Traditional analytical chemistry is performed on samples that have to be taken for analysis. For instance, blood samples taken from a patient will later undergo analysis by a lab. Very few measurements are done in real time. Exceptions are the finger monitoring of blood oxygen, or the measurement by inserted ion selective electrodes, e.g. into the brain (mainly on test animals). None of the latter measurements provide a spatial distribution of the analytes. In contrast, structural measurements provide the spatial distribution of features, and are called imaging (e.g., by using CT, MRI, or Ultrasound). Real time chemical imaging would provide much needed information to physicians. Today this is possible only with the help of a couple of highly expensive and sparsely available facilities: Functional MRI and PET (Positron Emission Tomography). Furthermore, these chemical imaging methods may require invasive probes (MRI) or the use of ionizing radiation (PET). A new approach, originated in our lab, employs photonic imaging. Notably, simple optical methods that are used in microscopy, mainly fluorescence microscopy, can only be applied "skin deep" in vivo, due to the severe light scattering by tissues.
We overcome the photon non-penetration problem by employing red or infrared laser illumination, combined with the detection of photon absorbance by the produced ultrasound; the latter easily penetrates tissues. We have demonstrated contrast nano-agents for 3-dimensional spatially resolved chemical imaging, deeply in vivo, of (1) pH (a-c) and (2) oxygen (c, d). Such pH and oxygen imaging information is of prime importance for the monitoring of cancer therapy, where the chemical nature (pH, O2) of the tumor microenvironment is highly relevant. We are working on generalizing this method for getting similar imaging information on biologically important ions (e.g., Ca, Mg, K, Na) or metabolites (e.g., glucose). Eventually, this approach could be generalized to larger molecules of interest, e.g., proteins. Notably, not even biopsies (solid or liquid) can provide such detailed information, e.g., on the spatial distribution of O2 or pH.
Confocal microscope image of C6 glioma (brain cancer) cells containing calcium green/sulfarhodamine nano-PEBBLEs. See Effect of Ortho-dinitro-benzene toxin moving left to right. This clarified neurotoxicological cause of brain disease found in TNT plant workers. Toxin is a side product of TNT Synthesis.
MOONs are microscopic photonic probes that look like moons: their northern hemisphere appears bright and is colored with a fluorescent indicator dye whose color reports on the local chemical environment; the other side is darkened with an opaque metal layer. They rotate in response to thermal fluctuations in a fluid (Brownian MOONs) and to rotating magnetic fields (MagMOONs), blinking as they turn through the phases of the moon. The blinking stands out against the background like a lighthouse against city lights allowing sensitive chemical analysis from microscopic probes. The probes have applications for ultrasensitive ion and small molecule sensors within cells, and robust sensitive immunoassays in blood and other fluid samples.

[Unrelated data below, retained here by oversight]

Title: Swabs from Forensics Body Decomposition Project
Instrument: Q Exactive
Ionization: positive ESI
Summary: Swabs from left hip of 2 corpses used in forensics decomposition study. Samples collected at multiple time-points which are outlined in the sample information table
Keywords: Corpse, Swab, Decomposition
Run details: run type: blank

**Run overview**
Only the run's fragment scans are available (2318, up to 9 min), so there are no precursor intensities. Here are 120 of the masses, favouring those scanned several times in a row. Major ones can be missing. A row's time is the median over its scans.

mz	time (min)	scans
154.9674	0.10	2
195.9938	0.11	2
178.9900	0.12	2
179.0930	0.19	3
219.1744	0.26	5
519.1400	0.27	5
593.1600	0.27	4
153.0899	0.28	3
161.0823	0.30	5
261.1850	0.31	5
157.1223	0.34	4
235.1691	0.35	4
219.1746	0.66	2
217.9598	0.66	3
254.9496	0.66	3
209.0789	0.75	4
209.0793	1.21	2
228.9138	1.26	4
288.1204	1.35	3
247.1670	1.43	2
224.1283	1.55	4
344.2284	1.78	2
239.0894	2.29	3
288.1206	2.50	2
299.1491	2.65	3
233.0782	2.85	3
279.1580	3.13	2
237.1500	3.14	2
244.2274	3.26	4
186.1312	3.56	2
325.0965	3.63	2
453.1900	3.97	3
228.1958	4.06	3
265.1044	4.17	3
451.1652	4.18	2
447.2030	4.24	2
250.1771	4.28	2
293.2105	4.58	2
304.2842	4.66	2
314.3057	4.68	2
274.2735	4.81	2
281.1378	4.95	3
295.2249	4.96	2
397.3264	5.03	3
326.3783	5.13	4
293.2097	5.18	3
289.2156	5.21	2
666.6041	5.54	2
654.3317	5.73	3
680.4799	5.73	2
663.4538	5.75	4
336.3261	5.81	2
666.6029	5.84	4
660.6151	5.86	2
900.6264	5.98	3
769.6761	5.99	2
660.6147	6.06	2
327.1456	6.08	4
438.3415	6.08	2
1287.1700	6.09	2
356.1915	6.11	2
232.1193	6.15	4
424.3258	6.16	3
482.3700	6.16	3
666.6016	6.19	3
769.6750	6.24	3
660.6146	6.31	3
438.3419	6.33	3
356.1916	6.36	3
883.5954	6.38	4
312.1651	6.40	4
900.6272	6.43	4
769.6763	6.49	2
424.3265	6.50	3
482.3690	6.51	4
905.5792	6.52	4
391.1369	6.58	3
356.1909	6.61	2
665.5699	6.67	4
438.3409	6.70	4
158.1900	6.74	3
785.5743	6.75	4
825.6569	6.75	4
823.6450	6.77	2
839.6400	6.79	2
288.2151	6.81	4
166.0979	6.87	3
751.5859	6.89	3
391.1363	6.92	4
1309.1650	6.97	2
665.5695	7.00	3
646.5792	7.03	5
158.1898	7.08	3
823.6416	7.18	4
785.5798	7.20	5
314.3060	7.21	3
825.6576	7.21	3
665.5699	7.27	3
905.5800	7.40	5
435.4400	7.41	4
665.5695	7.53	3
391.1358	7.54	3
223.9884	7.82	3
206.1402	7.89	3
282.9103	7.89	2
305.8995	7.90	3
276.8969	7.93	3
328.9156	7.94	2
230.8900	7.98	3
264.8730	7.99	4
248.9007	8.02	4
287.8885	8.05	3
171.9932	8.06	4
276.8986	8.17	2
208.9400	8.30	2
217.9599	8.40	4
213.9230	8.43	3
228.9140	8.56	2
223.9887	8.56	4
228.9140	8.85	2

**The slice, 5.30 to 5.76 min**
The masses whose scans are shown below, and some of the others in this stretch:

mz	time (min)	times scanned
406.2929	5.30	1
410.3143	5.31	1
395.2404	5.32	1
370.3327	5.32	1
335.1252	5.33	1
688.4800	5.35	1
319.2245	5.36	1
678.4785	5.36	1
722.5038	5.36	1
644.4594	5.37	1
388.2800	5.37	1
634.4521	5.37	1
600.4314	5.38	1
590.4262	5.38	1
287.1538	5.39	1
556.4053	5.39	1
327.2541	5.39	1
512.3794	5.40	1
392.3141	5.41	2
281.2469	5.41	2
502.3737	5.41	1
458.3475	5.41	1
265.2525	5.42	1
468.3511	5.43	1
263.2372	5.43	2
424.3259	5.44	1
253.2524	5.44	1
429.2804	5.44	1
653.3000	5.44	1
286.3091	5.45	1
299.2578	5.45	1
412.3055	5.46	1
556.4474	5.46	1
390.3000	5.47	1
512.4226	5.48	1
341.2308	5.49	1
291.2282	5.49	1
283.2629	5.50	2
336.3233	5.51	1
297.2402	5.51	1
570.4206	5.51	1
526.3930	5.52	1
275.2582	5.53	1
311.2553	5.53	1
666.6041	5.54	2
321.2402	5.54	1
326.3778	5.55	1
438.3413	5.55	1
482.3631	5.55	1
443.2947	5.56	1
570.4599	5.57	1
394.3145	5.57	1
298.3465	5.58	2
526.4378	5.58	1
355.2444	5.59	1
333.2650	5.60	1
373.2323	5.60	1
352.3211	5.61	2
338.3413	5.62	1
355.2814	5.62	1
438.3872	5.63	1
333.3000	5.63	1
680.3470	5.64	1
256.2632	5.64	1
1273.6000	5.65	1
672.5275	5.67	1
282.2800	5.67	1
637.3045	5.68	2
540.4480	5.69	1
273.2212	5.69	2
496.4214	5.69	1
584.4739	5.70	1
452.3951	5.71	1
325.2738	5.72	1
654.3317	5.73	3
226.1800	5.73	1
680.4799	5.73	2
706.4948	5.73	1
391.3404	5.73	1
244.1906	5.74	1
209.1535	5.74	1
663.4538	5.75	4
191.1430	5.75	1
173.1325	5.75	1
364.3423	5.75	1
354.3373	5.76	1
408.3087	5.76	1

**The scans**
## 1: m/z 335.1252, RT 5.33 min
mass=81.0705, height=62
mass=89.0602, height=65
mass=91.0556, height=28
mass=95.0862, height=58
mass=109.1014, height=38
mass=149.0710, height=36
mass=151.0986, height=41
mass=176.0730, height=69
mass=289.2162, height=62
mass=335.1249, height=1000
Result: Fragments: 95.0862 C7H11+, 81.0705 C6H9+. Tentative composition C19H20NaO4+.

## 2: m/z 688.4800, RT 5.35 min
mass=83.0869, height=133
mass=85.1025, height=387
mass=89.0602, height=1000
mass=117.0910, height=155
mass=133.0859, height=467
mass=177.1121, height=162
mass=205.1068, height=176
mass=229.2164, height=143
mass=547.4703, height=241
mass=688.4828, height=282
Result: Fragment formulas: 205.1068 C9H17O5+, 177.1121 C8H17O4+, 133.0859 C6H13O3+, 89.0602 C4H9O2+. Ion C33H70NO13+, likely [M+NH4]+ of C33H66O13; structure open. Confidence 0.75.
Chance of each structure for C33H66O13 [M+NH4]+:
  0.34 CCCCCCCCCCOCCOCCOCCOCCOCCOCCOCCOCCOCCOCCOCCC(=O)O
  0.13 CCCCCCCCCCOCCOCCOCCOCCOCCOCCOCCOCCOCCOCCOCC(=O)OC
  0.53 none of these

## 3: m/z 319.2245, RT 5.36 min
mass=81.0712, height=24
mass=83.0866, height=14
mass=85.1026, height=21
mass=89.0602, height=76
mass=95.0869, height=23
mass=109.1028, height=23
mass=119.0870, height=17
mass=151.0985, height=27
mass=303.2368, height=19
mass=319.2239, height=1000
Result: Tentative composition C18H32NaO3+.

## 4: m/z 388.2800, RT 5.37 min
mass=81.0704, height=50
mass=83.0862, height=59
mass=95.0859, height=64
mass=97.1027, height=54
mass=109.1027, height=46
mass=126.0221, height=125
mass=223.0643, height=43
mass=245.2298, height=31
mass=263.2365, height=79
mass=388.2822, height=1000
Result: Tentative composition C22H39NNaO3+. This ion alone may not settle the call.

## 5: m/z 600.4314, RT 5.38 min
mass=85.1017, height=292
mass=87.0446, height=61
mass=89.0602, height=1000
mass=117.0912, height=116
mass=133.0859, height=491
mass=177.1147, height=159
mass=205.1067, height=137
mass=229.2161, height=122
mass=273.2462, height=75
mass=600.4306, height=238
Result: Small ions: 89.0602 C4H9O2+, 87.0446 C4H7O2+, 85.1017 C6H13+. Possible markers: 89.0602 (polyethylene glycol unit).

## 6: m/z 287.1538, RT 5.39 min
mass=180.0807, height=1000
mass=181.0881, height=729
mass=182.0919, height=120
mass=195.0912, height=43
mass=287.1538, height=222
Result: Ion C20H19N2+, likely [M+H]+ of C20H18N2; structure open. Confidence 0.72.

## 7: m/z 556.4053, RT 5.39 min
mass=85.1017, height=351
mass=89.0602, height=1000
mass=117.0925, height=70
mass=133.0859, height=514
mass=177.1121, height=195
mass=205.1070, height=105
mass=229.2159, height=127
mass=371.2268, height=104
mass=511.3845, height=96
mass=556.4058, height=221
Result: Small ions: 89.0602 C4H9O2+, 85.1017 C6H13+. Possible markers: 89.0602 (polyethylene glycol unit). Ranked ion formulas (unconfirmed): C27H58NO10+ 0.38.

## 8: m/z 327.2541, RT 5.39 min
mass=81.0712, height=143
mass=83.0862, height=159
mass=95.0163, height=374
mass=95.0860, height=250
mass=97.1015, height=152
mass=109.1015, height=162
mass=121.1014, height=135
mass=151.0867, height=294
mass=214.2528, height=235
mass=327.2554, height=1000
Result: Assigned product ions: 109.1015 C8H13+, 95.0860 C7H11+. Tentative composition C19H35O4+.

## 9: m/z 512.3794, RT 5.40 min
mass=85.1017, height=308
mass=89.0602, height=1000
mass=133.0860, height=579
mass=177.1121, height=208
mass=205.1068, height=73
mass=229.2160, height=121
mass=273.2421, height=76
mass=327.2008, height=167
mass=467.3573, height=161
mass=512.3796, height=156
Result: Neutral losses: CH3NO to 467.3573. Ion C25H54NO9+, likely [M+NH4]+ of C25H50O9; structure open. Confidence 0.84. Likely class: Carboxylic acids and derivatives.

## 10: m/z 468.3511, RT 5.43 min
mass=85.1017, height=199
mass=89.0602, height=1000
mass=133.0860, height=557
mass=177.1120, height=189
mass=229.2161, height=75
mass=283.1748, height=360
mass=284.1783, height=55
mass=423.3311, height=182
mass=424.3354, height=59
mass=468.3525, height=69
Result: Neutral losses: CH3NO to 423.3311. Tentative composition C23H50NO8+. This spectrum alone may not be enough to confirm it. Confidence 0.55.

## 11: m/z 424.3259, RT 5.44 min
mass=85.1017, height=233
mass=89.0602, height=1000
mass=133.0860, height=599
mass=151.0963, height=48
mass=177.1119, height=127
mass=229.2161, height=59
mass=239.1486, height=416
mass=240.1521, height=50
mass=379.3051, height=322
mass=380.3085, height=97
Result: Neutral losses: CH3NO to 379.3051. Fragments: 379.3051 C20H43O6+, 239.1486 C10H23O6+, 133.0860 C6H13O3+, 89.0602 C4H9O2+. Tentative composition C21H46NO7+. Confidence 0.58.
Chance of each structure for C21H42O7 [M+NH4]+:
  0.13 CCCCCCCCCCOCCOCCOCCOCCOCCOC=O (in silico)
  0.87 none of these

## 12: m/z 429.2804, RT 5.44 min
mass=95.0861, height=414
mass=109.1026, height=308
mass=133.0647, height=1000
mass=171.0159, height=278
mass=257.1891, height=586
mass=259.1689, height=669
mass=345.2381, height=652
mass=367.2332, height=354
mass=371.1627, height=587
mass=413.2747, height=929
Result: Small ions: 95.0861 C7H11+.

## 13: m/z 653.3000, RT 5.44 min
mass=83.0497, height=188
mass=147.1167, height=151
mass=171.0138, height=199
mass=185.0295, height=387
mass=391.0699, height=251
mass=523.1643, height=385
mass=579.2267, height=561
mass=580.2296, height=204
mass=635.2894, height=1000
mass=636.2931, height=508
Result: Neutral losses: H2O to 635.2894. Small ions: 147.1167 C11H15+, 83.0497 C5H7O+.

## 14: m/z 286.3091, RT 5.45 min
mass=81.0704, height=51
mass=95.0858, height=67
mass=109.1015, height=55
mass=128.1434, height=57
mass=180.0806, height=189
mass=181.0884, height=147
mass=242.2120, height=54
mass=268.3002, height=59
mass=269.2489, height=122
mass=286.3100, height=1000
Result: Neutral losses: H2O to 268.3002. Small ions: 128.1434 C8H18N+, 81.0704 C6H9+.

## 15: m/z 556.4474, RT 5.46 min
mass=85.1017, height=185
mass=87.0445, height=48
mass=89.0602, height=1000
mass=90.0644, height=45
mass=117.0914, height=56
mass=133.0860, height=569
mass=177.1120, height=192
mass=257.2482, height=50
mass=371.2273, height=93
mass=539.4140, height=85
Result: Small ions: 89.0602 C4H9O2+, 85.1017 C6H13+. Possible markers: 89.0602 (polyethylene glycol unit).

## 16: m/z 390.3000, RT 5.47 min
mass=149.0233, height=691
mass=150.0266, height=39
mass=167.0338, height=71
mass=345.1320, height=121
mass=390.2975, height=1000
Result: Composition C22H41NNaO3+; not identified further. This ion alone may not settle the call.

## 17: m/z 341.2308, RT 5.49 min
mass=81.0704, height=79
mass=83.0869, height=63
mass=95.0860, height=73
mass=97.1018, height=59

The major work in our lab involves application of nanotechnology to medicine, specifically regarding the number one and number two greatest killers: heart disease and cancer. For instance, our targeted, multifunctional, photodynamic therapy (PDT) nano-platforms enable tumor-focused targeted imaging (MRI, CT, PET, ultrasound, optical), done in combination with targeted therapy (Chemo, PDT, Photothermal Therapy), as well as with surgical delineation and continuous monitoring of therapy (e.g. for glioblastoma in vivo).
In 1998, we initiated the concept of targeted multifunctional nanoparticles, an approach that is pursued today by at least 17 pharmaceutical companies, and has been the catalyst for the paradigm shift often called cancer nano-theragnostics, combining targeted therapy and targeted diagnosticss (a, b). This has been demonstrated in model studies for several forms of cancer, in collaborations with oncologists and the Roswell Park Cancer Institute (c-e). Recently, with the help of collaborators in cardiology, we applied such cell targeted PDT nanoplatforms to the low-energy (safe) ablation of heart arrhythmia (e) demonstrated in both rodent and Sheep hearts (f); notably, arrhythmia is a primary factor in deaths from heart disease.
Heart disease causes the highest percentage of US deaths. One of the leading factors is irregular heart beat, which is "arrhythmia".
It can be fixed by 1 shot of photosensitizing nanoparticles and 1 min red laser light illumination.
Multifunctional, biomedical nanoparticles have been developed and applied for in-vivo MRI (magnetic resonance imaging) enhancement and photodynamic therapy (PDT) of a rat implanted human brain tumor (9L glioma). The nano-particles have a polyacrylamide (PAA) core containing Photofrin as photosensitizer, iron oxide as MRI contrast agent and F3 peptide as molecular targeting group for the recognition of the tumor neovasculature. The tumor targeting and PDT efficacy of the nanoparticles were monitored by MRI after the intravenous injection of the nanoparticles. The MRI enhancement was observed and extended over 22 hours post injection for targeted nanoparticles. A single iv injection of a targeted therapeutic nanoparticle dose, coupled with a single 5 min PDT treatment, leads not only to an increase in the rat survival rate but accomplishes complete tumor remission.